港の国際競争 上海や釜山が遠くに見える

albeit 発音注意、アルバイトではなくてオールビートと発音される。=although, even though
albeit belatedly 遅ればせながら

The Yomiuri Shimbun (Aug. 17, 2010)
Give hub ports the tools they need
港の国際競争 上海や釜山が遠くに見える(8月16日付・読売社説)

The government plans to enhance the allure of Japanese ports, which have been increasingly bypassed by gigantic containerships in recent years, so they can recapture cargo currently heading straight for rival ports in neighboring countries, such as Shanghai and Busan, South Korea.

The Land, Infrastructure, Transport and Tourism Ministry will promote a plan to build "international container strategic ports." The plan has designated the Keihin and Hanshin port areas as candidates to become major hubs that will receive priority investment to transform them into two of Asia's five major shipping centers by 2020. Keihin consists of Tokyo, Yokohama and Kawasaski ports, and Hanshin covers Osaka and Kobe ports.

Boosting Japanese ports' competitiveness by lowering transport charges and offering around-the-clock service would cheer domestic manufacturers, whose profitability often hinges on shipment costs. It would not be a bad idea to flexibly divert the limited state budget for ports to priority projects.

However, we doubt that reinforcing port facilities alone will increase the freight volume passing through Japanese ports. Rather, the entire operation of Japanese ports, which have been shunned by the international shipping industry as "costly and slow," needs to be overhauled.

Japan falling behind

Three decades ago, Kobe, Tokyo and Yokohama stood among the world's top 20 ports in terms of volume of freight containers handled. In 2009, Tokyo was the top Japanese port in this category, but ranked 26th in the world. The world's top five ports were all in Asia--Singapore, Shanghai, Hong Kong, Shenzhen and Busan.

Large containers transporting auto parts and machine products account for a large portion of international shipments.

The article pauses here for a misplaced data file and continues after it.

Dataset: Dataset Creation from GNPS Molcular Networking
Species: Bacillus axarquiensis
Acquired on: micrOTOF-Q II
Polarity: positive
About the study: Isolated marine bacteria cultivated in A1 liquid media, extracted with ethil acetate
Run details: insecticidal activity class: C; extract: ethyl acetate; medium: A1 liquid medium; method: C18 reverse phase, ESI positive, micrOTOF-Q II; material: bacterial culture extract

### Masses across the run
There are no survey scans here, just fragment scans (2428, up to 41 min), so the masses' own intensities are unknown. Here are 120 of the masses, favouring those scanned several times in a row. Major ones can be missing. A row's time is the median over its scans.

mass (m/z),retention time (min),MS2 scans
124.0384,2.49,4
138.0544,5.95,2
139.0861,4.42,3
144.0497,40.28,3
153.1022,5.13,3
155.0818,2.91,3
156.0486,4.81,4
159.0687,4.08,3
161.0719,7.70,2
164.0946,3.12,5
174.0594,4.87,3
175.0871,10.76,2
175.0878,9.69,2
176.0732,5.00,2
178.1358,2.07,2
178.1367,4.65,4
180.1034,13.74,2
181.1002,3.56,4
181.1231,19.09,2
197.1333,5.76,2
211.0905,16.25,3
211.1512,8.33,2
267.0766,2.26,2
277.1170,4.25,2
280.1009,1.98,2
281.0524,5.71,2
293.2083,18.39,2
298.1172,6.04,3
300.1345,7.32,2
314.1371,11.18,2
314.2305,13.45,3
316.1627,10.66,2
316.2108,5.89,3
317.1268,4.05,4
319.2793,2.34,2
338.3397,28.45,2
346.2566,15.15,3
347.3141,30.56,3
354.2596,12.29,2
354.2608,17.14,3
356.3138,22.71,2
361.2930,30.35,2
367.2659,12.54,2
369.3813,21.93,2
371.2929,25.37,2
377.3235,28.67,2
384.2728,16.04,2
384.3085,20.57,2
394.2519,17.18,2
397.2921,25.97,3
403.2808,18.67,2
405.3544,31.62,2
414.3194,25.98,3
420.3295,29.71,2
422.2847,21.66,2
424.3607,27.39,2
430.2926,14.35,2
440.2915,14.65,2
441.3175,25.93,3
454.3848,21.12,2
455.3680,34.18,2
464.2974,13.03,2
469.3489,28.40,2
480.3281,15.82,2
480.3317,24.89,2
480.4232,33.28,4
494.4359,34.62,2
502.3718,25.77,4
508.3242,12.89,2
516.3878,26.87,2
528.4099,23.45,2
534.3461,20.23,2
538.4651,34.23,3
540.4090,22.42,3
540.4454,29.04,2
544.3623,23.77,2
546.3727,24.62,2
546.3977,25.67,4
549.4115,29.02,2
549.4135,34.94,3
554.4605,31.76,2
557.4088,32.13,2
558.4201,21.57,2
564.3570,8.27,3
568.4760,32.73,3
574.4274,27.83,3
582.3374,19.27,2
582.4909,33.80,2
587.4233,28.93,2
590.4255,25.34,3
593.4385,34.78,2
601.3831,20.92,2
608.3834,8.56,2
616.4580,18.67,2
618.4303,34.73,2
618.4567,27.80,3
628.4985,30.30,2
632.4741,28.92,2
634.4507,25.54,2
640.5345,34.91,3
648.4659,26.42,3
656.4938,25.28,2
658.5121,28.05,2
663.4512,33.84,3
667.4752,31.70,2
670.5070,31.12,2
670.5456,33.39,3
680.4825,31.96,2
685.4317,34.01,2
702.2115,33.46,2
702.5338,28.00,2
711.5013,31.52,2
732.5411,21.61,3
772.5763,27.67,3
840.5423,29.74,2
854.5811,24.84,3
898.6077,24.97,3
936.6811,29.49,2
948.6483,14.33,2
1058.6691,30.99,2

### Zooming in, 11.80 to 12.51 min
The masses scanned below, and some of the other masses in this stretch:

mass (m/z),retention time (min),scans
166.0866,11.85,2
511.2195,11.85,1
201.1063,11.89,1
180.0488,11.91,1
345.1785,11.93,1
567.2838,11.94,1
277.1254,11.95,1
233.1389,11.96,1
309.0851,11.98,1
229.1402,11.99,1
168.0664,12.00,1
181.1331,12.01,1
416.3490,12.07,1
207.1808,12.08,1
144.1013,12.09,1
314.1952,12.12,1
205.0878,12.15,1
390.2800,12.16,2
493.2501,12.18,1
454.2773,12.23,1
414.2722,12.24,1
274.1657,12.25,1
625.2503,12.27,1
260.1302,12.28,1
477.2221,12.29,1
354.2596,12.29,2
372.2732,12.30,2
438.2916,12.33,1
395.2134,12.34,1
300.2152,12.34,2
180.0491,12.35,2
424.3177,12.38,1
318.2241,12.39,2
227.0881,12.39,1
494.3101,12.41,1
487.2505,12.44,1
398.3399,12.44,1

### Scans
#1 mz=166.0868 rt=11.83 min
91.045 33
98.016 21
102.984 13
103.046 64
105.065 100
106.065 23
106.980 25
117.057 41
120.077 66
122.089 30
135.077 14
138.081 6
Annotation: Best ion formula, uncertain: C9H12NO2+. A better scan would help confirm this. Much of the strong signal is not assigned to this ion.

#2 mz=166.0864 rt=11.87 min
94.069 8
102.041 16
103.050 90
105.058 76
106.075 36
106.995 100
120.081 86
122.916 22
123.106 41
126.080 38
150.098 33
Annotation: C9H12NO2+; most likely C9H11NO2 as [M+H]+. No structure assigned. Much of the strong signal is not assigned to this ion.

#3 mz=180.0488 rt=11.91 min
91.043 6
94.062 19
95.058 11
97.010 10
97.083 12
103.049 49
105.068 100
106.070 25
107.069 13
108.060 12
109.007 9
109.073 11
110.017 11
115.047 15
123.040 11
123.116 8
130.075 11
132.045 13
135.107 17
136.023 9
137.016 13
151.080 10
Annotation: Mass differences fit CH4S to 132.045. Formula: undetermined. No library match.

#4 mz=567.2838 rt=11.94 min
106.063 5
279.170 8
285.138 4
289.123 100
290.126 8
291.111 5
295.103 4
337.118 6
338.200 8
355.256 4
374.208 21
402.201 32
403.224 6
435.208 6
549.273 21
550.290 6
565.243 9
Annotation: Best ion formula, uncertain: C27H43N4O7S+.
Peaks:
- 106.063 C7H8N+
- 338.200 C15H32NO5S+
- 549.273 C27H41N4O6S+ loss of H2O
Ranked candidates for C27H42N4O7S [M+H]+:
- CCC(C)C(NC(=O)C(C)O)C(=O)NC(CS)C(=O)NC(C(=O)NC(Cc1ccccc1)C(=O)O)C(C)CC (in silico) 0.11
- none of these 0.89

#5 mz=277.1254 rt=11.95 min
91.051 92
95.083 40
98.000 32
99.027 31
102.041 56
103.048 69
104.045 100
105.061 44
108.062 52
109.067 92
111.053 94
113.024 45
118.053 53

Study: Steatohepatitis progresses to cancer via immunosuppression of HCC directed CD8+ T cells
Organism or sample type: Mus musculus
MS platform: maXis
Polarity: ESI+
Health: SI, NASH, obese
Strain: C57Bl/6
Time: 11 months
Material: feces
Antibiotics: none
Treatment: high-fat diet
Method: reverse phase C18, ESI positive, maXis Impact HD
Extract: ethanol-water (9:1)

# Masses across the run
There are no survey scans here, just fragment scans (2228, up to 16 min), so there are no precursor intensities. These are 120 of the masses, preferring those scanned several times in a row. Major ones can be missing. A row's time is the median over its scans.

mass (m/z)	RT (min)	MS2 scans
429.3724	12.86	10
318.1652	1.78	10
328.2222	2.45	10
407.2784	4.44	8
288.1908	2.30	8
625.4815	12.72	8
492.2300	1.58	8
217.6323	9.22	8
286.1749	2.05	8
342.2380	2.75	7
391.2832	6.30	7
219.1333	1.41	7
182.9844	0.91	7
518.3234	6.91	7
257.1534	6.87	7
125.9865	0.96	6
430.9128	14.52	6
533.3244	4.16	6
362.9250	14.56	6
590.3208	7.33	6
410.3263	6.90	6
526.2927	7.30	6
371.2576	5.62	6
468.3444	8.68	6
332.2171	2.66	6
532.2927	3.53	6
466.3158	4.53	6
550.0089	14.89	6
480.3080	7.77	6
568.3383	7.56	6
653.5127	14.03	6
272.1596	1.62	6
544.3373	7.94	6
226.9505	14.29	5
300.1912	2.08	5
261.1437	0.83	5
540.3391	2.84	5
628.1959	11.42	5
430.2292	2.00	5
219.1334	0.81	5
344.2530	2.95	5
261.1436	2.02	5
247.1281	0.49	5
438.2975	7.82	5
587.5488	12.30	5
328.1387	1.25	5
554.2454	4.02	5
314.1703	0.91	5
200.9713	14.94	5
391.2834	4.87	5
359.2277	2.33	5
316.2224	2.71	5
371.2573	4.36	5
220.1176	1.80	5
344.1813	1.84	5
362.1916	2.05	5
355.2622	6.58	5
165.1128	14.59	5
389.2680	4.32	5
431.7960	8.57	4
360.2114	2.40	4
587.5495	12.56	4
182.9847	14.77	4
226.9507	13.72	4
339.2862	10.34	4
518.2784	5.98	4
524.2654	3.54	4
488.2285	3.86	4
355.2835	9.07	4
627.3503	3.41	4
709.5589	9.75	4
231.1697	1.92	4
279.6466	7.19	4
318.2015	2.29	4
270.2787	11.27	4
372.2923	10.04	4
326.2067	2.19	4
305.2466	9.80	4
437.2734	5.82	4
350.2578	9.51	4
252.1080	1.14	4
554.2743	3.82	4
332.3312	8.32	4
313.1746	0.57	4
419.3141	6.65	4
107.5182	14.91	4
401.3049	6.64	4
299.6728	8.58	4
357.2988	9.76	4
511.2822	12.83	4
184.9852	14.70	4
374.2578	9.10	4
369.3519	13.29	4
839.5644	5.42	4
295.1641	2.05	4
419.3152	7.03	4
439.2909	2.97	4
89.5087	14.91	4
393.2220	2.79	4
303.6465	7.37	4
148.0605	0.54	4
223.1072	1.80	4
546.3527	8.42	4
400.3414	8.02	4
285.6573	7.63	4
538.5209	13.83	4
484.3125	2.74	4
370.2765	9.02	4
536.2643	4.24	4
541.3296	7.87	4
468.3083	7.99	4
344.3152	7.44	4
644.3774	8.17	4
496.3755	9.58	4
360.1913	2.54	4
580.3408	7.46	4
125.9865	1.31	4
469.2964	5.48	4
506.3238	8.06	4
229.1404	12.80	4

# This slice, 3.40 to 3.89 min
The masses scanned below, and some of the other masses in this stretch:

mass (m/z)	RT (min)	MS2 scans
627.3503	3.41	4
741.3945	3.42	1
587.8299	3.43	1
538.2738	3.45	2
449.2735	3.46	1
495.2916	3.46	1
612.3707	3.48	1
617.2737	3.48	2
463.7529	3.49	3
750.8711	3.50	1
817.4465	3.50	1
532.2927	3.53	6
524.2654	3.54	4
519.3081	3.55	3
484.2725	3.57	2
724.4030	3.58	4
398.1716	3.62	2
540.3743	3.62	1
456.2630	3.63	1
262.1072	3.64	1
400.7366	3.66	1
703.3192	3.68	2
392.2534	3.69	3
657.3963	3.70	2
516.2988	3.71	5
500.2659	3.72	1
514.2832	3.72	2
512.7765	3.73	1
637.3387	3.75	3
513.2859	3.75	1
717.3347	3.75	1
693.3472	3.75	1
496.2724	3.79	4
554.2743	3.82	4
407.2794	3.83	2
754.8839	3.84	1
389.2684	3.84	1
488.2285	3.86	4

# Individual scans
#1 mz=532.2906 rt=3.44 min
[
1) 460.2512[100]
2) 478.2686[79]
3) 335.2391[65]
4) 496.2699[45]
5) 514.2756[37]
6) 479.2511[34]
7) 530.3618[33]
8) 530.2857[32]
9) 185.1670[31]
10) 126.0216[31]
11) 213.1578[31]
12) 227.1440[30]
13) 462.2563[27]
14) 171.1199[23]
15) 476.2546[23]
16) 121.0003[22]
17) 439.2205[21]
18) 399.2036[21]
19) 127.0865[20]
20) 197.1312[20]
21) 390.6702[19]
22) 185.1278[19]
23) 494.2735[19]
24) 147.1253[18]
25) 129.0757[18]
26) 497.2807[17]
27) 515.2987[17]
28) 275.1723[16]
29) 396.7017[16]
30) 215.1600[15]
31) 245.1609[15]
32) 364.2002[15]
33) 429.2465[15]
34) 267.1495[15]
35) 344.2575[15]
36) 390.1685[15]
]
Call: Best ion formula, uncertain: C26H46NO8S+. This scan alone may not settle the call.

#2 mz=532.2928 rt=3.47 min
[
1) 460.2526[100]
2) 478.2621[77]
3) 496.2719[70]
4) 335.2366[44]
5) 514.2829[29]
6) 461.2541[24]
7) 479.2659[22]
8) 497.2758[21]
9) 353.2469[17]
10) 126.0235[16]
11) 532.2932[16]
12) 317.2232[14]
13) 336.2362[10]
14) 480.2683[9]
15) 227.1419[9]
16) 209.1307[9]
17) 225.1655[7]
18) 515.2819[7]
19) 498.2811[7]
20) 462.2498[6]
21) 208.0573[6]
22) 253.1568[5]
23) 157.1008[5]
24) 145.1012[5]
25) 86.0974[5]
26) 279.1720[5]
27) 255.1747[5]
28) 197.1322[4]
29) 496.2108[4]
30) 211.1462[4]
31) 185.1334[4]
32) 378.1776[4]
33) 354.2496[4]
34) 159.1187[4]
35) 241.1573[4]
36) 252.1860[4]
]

Consequently, ports with piers capable of mooring ultralarge containerships and low entry and usage charges and convenient access to key land routes have become indispensable.

Japan lags other Asian countries that have heavily invested in ports boasting such characteristics. Instead, Japan has continued pork-barrel investments in ports across the country to meet local needs, a strategy that has done little to improve the ports' convenience.

Even Japanese cargo owners are opting for shipping routes from domestic ports to U.S. and European destinations via hub ports in other Asian countries. Transshipment costs at Busan Port, for example, are 40 percent cheaper than those charged by some Japanese ports. It is little wonder that an increasing number of shipping companies sail past Japanese ports.

No easy task

The so-called strategic port plan calls, albeit belatedly, for integrating and privatizing port terminal corporations to streamline port operations.

But as long as port operations are conducted separately by shipping and cargo handling companies through their vertical administrations, improving the ports' efficiency will be easier said than done.

In 2004, the infrastructure ministry designated six ports, including Yokohama and Kobe, as "super hub ports." But the plan was half-baked. This time, too, the ministry did not select just one hub port, possibly to avoid upsetting one of the two major urban areas.

This latest port reform plan should go the extra step by learning from rival ports.

(From The Yomiuri Shimbun, Aug. 16, 2010)
(2010年8月16日01時34分 読売新聞)

by kiyoshimat | 2010-08-17 05:48 | 英字新聞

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